Filmmaker Brett Gaylor (previously) writes, "Stealing Ur Feelings is an augmented reality experience that reveals how apps like Snapchat can utilize facial emotion recognition technology to secretly collect data about your emotions to make decisions about your life and promote inequalities."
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An 11-year-old South Carolina boy took his brother's car and drove for three hours — and more than 200 miles — looking for a man he met on Snapchat. He said he wanted to "live with" the stranger, according to police. Fortunately, he got lost and asked a police officer to help him get back home.
According to CNN:
After three hours of driving, the young boy spotted a police officer, pulled up next to his vehicle and said he was lost, according to police. The child drove from the northwest town of Simpsonville to Charleston.
He told the officer early Monday morning he had taken his brother's car to go to Charleston where he wanted to live with "an unknown male he met on Snapchat," police said.
But when he lost GPS signal on his father's tablet, he couldn't recover the man's address, police said, as Snapchat messages disappear or are deleted after they're read.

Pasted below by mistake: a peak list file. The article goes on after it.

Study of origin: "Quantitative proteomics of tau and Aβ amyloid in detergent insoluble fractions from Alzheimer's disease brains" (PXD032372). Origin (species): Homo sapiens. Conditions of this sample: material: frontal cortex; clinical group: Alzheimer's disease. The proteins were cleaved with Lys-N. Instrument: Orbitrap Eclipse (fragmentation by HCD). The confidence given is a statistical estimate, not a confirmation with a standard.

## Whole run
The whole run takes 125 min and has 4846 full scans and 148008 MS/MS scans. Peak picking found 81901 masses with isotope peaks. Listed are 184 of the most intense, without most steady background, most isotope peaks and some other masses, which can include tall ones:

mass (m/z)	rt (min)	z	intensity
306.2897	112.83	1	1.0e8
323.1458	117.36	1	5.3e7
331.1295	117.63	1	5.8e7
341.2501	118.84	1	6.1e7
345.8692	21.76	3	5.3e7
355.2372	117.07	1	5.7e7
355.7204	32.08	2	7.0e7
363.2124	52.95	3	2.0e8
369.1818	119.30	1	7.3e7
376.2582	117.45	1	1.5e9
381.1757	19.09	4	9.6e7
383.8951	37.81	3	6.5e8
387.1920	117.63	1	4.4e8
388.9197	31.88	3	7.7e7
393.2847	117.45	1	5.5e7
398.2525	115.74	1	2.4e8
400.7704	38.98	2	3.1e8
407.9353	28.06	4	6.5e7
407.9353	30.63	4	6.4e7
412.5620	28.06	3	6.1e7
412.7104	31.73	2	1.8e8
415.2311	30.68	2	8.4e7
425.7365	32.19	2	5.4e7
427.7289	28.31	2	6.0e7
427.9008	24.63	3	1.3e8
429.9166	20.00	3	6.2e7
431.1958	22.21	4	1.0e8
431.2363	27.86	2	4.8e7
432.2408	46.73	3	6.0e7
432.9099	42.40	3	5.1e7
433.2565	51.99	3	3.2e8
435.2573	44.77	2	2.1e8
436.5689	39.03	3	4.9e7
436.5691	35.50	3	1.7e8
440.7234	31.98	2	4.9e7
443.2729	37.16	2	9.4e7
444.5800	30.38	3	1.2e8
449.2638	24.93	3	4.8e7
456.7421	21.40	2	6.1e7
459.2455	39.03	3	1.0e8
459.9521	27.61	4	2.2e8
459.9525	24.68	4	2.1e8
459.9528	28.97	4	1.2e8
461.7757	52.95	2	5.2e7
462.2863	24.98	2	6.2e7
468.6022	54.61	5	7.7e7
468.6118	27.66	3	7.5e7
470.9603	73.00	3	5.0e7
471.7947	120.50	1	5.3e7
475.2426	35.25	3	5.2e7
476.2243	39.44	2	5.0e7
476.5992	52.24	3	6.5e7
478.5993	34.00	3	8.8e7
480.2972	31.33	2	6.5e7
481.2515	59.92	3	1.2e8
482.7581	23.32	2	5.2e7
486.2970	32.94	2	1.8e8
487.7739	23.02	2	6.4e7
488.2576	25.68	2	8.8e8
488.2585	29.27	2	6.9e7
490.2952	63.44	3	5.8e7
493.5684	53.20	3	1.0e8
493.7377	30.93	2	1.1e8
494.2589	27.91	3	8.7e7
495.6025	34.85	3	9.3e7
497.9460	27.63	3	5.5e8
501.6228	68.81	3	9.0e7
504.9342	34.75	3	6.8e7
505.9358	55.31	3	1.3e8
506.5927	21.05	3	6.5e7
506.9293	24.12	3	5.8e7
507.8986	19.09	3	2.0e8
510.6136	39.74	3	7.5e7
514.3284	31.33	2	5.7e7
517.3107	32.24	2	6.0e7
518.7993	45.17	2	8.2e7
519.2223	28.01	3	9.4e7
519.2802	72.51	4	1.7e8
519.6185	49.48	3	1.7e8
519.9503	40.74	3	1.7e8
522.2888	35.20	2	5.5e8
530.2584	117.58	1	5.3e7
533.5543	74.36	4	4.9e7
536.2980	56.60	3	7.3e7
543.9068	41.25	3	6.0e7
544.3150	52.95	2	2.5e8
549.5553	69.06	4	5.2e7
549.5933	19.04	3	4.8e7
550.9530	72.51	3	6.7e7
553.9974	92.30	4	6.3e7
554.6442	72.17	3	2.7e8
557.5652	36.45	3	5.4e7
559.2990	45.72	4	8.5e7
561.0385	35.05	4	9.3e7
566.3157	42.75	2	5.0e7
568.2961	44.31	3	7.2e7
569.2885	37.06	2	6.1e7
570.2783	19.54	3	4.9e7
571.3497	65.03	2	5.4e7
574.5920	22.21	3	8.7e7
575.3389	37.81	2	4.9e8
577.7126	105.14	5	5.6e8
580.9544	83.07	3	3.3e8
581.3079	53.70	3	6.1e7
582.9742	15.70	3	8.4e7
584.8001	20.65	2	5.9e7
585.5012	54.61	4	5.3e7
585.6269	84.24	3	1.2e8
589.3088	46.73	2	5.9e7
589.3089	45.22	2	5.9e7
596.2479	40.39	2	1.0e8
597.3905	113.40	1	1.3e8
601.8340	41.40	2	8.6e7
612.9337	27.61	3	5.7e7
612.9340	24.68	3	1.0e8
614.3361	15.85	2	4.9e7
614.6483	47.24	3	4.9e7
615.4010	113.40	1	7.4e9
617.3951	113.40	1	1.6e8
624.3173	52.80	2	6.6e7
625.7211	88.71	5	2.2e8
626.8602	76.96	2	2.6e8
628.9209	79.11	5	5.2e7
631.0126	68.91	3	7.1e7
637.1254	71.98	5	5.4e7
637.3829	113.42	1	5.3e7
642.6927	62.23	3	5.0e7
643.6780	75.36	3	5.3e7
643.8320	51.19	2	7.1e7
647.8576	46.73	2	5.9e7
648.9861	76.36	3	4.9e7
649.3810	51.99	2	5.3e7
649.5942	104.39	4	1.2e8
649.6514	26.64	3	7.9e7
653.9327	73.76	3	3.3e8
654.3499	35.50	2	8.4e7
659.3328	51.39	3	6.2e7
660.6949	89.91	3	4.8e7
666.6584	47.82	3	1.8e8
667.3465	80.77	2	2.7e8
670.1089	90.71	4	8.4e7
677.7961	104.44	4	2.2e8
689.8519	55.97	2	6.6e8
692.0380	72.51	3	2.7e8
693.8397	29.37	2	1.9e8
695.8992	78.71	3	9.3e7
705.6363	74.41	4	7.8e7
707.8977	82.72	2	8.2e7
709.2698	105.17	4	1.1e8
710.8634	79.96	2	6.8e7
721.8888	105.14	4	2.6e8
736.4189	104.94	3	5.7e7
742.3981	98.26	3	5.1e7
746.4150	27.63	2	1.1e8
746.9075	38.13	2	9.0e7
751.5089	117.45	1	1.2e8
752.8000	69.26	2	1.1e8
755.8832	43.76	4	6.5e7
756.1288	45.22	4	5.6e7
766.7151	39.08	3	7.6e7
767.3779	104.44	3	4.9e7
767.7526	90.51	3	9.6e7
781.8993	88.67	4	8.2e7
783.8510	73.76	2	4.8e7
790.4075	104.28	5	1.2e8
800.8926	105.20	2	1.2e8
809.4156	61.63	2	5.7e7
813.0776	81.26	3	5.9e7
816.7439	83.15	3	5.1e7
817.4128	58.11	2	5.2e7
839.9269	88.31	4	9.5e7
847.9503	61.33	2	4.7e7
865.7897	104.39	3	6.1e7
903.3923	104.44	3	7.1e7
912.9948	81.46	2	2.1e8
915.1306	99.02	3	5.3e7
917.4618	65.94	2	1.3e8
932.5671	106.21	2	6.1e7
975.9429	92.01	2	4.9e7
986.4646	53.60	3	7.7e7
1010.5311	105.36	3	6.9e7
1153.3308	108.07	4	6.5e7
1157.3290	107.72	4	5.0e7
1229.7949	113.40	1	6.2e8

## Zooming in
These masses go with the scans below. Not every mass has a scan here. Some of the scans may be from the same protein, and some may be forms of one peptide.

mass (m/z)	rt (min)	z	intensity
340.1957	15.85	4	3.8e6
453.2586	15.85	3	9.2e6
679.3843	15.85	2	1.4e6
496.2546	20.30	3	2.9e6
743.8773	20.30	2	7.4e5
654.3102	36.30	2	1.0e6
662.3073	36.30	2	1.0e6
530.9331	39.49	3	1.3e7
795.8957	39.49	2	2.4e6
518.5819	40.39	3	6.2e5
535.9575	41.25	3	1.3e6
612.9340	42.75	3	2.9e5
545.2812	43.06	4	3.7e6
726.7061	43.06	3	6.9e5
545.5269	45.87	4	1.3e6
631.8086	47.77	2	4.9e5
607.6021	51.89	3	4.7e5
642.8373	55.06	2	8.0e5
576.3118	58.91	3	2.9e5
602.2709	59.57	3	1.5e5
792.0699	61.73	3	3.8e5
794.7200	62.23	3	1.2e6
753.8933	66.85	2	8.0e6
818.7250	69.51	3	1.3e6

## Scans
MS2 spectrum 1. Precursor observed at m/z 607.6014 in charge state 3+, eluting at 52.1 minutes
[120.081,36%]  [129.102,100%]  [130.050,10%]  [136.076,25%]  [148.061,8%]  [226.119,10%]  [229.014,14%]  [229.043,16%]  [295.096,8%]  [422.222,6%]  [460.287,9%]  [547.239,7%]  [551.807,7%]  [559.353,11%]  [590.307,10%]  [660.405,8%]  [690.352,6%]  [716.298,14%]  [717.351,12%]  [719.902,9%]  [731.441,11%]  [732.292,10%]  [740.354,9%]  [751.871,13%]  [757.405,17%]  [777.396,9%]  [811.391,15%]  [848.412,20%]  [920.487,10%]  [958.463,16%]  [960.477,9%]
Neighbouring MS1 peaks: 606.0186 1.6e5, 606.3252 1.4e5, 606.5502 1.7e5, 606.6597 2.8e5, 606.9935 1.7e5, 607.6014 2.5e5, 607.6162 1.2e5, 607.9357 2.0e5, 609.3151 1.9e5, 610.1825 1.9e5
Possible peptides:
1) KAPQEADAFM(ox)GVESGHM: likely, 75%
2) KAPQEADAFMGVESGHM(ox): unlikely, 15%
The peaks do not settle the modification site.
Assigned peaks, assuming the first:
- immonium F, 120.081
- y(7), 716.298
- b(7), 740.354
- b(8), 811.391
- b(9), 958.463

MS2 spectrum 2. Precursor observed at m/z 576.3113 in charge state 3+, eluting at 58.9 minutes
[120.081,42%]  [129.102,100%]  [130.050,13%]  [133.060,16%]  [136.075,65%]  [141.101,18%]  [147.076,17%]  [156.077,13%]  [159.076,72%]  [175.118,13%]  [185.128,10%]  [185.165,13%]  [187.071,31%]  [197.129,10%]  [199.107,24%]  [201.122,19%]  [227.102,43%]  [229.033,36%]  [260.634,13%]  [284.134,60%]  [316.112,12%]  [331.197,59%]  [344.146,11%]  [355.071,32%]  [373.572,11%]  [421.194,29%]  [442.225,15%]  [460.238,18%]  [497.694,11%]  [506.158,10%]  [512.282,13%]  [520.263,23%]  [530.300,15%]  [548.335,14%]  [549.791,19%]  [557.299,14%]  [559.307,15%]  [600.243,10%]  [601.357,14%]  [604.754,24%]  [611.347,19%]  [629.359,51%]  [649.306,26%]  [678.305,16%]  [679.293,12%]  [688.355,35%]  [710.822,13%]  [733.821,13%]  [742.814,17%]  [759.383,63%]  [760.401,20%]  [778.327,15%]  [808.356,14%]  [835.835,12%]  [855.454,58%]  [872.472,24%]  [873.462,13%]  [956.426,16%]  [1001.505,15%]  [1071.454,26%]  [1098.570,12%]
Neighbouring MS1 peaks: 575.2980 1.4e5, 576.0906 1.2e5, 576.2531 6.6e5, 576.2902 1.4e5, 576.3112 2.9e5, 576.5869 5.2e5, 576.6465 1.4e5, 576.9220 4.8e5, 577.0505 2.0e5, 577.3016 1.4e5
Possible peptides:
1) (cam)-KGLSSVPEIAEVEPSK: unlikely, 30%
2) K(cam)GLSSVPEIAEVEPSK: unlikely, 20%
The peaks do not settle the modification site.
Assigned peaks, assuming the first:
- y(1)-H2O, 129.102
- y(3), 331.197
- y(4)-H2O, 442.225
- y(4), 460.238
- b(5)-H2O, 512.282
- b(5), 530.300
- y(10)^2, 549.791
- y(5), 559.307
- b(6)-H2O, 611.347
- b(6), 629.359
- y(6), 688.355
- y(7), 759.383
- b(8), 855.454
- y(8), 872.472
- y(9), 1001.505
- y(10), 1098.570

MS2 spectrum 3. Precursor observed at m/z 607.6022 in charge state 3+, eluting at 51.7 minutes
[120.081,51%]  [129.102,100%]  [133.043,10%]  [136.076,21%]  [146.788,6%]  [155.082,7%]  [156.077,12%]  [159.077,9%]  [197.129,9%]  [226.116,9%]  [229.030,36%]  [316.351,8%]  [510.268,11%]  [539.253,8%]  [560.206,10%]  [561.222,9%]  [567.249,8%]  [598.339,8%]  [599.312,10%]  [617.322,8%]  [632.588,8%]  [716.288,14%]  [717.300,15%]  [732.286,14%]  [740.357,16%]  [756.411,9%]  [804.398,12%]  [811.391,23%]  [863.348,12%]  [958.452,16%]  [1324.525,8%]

The child was able to give the officer his name, his father's name and his cell phone. He was reunited with his family later in the day.
So far there isn't any information about the stranger the boy was trying to meet, but police are investigating.
Image by SauerArt/Pixabay Read the rest
Abuse happened at Snapchat a "few times," staff tells Motherboard
A few years ago, a friend of mine, Nico Sell (who runs the Defcon kids' programming track r00tz) asked me to join the advisory board for her startup, Wickr, which does "ephemeral messaging," a subject that is greatly in the news with Facebook's recent announcement of a new kind of "ephemeral messaging" option.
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Earlier this year, Microsoft brought sweeping changes to Skype's UI, giving it something of a SnapChat makeover. The communication app's user base, I among them, was less than impressed, to say the least. Where it was once an easy way to receive forwarded telephone calls and chat via video or audio with folks across multiple platforms, the changes made it a shit sandwich to do much of anything with. The outcry from Skype users was such that, last month, Microsoft announced that they'd continue to offer the old school version of Skype's desktop app. Now, in the name of not alienating their users, they've taken their software UI rollback one step further. They're bringing back the features that folks actually use Skype for, back to the application and making it easier to ignore the service's new SnapChat-like features.
From Ars Technica: